It was a rainy and wintry Saturday afternoon at Bengaluru, unusual weather considering it was the middle of October. A common interest group of 8 academics were meeting at the conference room of the Indian Academy of Sciences located within the renowned Raman Research Institute. These were mostly professors of Physics at various institutes and universities of repute in and around Bengaluru. They had been zealously working on a collaborative project for over a year, attempting to translate and bring out three of the five volumes of the Berkeley Series of Physics courses, which are essentially college level text books, from English to Kannada.
The Berkeley Series was developed in the early 1960s in the West with funding from a National Science Foundation grant. There was an earnest desire to promote science education in response mainly to the Soviet Union launching Sputnik, the world's first artificial satellite a few years before. Published by McGraw Hill, the series consists of five volumes and covers fundamental areas of physics such as Mechanics, Electricity and Magnetism, Waves, Quantum Physics and Statistical Physics. The significance of this series is borne by the fact that it is still being used for honors and degree courses for students choosing physics majors.
To put things in a broader perspective, there is a huge gap in terms of availability of good quality text books and other reference material in Kannada and other Indian languages at the degree and post graduate levels, in most of the subjects. The students who pursue degree or post-graduation after having studied in their native language medium such as Hindi and Kannada up to higher secondary or even degree level, have to inevitably select English medium at the higher education level, leaving them at a huge disadvantage in comparison to those who have had a English medium education right through. The other alternative left to them, which is even worse, is to depend on poorly developed books or guides in their own language.
As a response to this dire scenario, Azim Premji University has taken up the task of making available quality resource material in Hindi and Kannada for teachers and students alike, through its large scale translations initiative. It is looking at the possibility of offering relevant programs for students including working professionals in both these mediums, in the 'Education' domain in the next few years. It is in this larger context that the deliberations of the physics translations group assumes significance.
The physics group meeting initially undertook a meticulous review of the status of translation and vetting and agreed on intensifying their efforts on vetting the translated chapters in the next few months. The process they needed to follow for looking at the translation was agreed upon. The group converged on these delicate issues, as also on shunning independent interpretations by the translators. It was fascinating to see the group evolving certain key principles for translation in a democratic manner.
The other key aspects debated by the group were the feasibility of additionally bringing in a language scholar (preferably with science background again!) to look at the flow of the translation as also making a glossary of specific scientific terms. The members were keen on exchanging notes with a similar team that was engaged in bringing out the Hindi version of the Berkeley series from Indian Institute of Science Education, Mohali, to learn from their experience.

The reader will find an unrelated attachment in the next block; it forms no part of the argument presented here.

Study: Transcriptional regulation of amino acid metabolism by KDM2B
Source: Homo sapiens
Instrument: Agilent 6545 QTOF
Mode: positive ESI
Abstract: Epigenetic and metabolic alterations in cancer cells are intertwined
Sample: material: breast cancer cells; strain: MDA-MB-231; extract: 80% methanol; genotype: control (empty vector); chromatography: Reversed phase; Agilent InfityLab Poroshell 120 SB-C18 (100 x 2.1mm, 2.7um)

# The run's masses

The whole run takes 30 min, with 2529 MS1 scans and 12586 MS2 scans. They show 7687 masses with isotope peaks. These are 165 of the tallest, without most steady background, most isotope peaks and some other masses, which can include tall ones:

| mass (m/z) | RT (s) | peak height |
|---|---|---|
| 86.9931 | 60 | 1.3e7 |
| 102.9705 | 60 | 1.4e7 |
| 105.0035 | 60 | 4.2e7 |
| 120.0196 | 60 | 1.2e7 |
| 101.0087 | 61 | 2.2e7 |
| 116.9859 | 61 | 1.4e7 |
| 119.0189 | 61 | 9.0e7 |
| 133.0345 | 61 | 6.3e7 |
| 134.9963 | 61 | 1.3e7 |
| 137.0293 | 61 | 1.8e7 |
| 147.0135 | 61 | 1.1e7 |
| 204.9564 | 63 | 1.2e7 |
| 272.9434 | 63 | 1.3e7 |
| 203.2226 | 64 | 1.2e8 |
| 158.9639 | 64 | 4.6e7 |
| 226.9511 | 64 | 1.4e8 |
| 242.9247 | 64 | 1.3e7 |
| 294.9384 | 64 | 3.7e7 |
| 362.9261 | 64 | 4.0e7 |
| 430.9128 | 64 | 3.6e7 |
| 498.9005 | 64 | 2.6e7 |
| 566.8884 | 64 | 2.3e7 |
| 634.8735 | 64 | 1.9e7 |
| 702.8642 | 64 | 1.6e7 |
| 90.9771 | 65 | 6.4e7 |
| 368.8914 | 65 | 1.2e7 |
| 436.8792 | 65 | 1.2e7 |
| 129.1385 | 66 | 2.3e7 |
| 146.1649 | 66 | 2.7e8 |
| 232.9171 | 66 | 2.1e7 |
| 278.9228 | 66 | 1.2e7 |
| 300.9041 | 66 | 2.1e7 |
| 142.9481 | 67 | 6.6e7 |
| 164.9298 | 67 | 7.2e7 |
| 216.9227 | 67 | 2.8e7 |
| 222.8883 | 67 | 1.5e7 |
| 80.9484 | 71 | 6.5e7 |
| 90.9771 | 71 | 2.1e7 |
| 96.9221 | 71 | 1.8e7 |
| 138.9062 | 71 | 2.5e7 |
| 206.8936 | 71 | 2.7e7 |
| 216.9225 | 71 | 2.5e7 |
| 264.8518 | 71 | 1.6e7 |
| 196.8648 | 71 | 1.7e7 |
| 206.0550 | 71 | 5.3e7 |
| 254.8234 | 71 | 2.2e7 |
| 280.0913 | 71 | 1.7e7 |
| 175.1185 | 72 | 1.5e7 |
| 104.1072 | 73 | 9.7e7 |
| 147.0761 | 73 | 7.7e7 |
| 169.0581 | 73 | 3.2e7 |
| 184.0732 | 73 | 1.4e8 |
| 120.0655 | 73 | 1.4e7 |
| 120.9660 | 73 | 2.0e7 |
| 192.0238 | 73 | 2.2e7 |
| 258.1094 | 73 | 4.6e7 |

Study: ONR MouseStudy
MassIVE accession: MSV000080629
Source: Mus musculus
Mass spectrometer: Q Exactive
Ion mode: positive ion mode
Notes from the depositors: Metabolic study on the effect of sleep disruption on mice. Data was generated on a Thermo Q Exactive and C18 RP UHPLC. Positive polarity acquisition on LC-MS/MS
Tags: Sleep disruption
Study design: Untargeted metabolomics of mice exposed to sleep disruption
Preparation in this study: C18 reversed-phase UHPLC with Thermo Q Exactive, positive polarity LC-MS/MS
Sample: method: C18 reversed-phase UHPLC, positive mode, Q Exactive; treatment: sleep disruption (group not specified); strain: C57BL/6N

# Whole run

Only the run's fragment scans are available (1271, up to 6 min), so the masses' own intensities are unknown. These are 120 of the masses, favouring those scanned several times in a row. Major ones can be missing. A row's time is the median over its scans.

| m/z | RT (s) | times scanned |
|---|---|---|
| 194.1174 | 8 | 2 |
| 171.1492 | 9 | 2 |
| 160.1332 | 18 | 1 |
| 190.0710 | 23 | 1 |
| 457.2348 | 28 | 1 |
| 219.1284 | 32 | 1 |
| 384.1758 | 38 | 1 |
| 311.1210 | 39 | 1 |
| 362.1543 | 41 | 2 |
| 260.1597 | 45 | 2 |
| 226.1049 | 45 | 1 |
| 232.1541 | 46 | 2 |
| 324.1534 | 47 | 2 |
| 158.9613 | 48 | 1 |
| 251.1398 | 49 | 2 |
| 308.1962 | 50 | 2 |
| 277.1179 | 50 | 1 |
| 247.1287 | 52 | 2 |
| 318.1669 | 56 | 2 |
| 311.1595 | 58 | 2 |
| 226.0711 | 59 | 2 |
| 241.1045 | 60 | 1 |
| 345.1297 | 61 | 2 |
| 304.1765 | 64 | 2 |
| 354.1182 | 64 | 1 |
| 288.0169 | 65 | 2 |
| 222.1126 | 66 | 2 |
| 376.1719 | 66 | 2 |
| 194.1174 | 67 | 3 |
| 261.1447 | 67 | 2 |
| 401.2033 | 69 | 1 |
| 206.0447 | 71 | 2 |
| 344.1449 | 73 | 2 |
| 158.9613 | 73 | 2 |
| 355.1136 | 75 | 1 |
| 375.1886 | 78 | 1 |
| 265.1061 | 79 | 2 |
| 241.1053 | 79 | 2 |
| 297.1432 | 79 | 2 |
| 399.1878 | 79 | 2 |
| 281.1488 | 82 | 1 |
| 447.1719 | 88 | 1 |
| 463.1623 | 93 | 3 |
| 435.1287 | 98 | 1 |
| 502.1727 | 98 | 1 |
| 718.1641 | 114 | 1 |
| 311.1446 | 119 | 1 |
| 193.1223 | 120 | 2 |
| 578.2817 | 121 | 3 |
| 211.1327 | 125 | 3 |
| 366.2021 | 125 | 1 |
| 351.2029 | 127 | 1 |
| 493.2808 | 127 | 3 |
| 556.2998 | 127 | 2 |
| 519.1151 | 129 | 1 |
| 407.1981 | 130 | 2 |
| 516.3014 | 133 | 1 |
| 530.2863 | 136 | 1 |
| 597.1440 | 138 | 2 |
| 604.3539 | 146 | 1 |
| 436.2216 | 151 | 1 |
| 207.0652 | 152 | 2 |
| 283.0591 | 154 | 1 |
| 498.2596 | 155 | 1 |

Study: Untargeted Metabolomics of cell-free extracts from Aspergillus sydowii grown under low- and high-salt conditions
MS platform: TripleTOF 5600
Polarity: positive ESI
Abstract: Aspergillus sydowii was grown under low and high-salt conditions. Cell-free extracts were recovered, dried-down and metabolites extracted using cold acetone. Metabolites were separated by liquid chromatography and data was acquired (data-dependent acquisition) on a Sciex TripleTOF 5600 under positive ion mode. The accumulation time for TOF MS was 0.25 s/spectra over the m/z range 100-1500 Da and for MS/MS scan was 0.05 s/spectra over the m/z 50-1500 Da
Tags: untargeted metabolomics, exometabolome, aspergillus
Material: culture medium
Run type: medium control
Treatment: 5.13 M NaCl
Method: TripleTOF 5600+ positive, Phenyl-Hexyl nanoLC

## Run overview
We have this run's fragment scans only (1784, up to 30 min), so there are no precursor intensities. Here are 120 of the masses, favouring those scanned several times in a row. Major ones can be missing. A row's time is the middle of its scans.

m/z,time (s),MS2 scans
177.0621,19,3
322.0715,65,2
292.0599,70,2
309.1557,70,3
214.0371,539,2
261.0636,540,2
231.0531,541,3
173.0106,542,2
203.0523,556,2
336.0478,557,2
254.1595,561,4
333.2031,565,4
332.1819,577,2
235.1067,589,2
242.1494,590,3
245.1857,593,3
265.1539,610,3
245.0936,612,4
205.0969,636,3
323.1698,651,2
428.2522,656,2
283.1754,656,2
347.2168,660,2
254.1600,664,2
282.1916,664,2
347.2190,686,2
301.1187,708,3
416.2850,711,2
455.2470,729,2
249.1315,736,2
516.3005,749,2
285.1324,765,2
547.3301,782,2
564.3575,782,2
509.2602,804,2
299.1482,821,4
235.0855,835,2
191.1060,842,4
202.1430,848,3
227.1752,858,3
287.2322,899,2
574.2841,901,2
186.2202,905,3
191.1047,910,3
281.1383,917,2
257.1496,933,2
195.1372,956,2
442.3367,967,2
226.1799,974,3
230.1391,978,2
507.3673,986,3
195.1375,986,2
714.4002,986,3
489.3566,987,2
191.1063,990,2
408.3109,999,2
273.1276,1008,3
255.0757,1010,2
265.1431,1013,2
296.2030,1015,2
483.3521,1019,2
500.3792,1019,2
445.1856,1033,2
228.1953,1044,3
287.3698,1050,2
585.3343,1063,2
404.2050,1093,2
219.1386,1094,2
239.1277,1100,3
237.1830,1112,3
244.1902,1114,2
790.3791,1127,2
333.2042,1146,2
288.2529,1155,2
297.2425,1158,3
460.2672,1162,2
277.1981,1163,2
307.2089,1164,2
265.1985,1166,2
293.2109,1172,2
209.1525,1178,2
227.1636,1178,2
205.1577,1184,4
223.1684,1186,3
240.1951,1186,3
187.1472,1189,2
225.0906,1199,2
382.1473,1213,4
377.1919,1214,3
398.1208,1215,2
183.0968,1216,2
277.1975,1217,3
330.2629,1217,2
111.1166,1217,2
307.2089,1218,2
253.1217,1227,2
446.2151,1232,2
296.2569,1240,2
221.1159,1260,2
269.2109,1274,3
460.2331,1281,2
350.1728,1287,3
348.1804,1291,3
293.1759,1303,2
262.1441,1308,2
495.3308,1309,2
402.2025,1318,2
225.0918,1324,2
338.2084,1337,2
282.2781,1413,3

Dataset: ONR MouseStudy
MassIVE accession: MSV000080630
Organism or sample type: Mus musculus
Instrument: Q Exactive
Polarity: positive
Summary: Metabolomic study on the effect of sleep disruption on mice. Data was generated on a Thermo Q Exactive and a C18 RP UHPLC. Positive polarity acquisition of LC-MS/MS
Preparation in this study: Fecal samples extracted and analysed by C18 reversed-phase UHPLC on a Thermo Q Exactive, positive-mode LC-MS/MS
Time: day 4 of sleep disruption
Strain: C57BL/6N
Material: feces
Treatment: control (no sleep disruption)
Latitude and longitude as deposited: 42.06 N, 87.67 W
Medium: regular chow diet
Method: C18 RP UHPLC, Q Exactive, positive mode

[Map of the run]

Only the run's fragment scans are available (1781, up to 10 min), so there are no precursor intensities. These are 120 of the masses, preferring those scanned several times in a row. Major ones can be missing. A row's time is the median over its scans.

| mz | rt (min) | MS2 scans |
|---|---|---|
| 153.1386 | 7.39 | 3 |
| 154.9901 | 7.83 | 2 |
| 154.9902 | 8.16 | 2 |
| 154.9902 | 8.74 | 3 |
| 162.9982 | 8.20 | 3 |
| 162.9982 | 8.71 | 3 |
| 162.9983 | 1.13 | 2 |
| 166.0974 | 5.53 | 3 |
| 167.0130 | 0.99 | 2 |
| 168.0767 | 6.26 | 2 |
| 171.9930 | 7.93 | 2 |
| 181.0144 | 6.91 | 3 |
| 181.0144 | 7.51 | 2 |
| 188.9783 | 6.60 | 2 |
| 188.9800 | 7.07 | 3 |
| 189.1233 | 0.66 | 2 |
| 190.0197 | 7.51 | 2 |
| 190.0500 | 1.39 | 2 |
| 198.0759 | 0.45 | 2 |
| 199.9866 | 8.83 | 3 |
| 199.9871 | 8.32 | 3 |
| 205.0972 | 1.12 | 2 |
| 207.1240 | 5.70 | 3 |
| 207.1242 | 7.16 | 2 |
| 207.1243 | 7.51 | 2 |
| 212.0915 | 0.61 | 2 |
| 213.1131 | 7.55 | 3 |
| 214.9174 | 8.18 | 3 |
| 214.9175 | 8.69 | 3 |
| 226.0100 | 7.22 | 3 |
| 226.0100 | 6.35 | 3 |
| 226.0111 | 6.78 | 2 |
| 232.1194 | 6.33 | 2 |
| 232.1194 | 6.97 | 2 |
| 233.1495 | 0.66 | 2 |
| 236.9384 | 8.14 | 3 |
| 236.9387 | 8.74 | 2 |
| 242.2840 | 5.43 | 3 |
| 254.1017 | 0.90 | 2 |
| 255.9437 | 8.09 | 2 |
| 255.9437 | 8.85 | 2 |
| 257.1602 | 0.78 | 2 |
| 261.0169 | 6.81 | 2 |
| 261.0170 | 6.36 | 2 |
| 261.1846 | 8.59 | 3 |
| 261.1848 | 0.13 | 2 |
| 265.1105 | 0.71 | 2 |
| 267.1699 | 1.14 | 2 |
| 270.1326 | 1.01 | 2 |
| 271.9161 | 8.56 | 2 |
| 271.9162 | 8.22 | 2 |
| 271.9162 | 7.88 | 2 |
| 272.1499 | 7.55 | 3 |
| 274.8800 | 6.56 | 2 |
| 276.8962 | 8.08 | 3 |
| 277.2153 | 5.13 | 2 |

As in Physics, several subject groups of translators across Hindi speaking states and Karnataka have been formed in Biology, Mathematics, Humanities, Economics, History, Philosophy, Sociology, Psychology and so on. The translators, vettors and reviewers bring with them specific subject knowledge and relevant experience of teaching or research. Needless to say, they need to be fairly competent in two languages – English and Hindi or Kannada. Almost everyone who is part of this academic re-creation exercise enrolls voluntarily, as their interest is to align with the larger cause of spreading the knowledge to a larger set of disadvantaged students in remote parts of the state. In Karnataka alone, there are more than 120 persons working in nearly 20 smaller subject groups.
The efforts of the specialists such as the physics group would come to fruition only when the material they develop becomes accessible to thousands of students at the higher education level who are otherwise deprived of good quality learning material in their own language. Karnataka alone has more than 400 first grade government colleges, 300 aided colleges and nearly 15 affiliating universities offering various degree programs. Close to 3 lakh students study in these institutions apart from lakhs of them in hundreds of private unaided institutions. These students would then have the option of choosing either the English texts or the translated Kannada editions simultaneously, to understand the core subjects in an in depth manner.
The translation work of the above kind would partly address the need for development of contextual literature in Hindi and Kannada in many relevant subjects. It would be a wonderful idea for the Government to facilitate the provision of the translated versions of books such as the Berkeley Series for all the college libraries – both at the senior secondary and degree levels. This would probably spur younger crop of students from districts as far apart as Bidar and Chamarajanagar to take up science or humanities alike seriously, and shape a possible career in academics.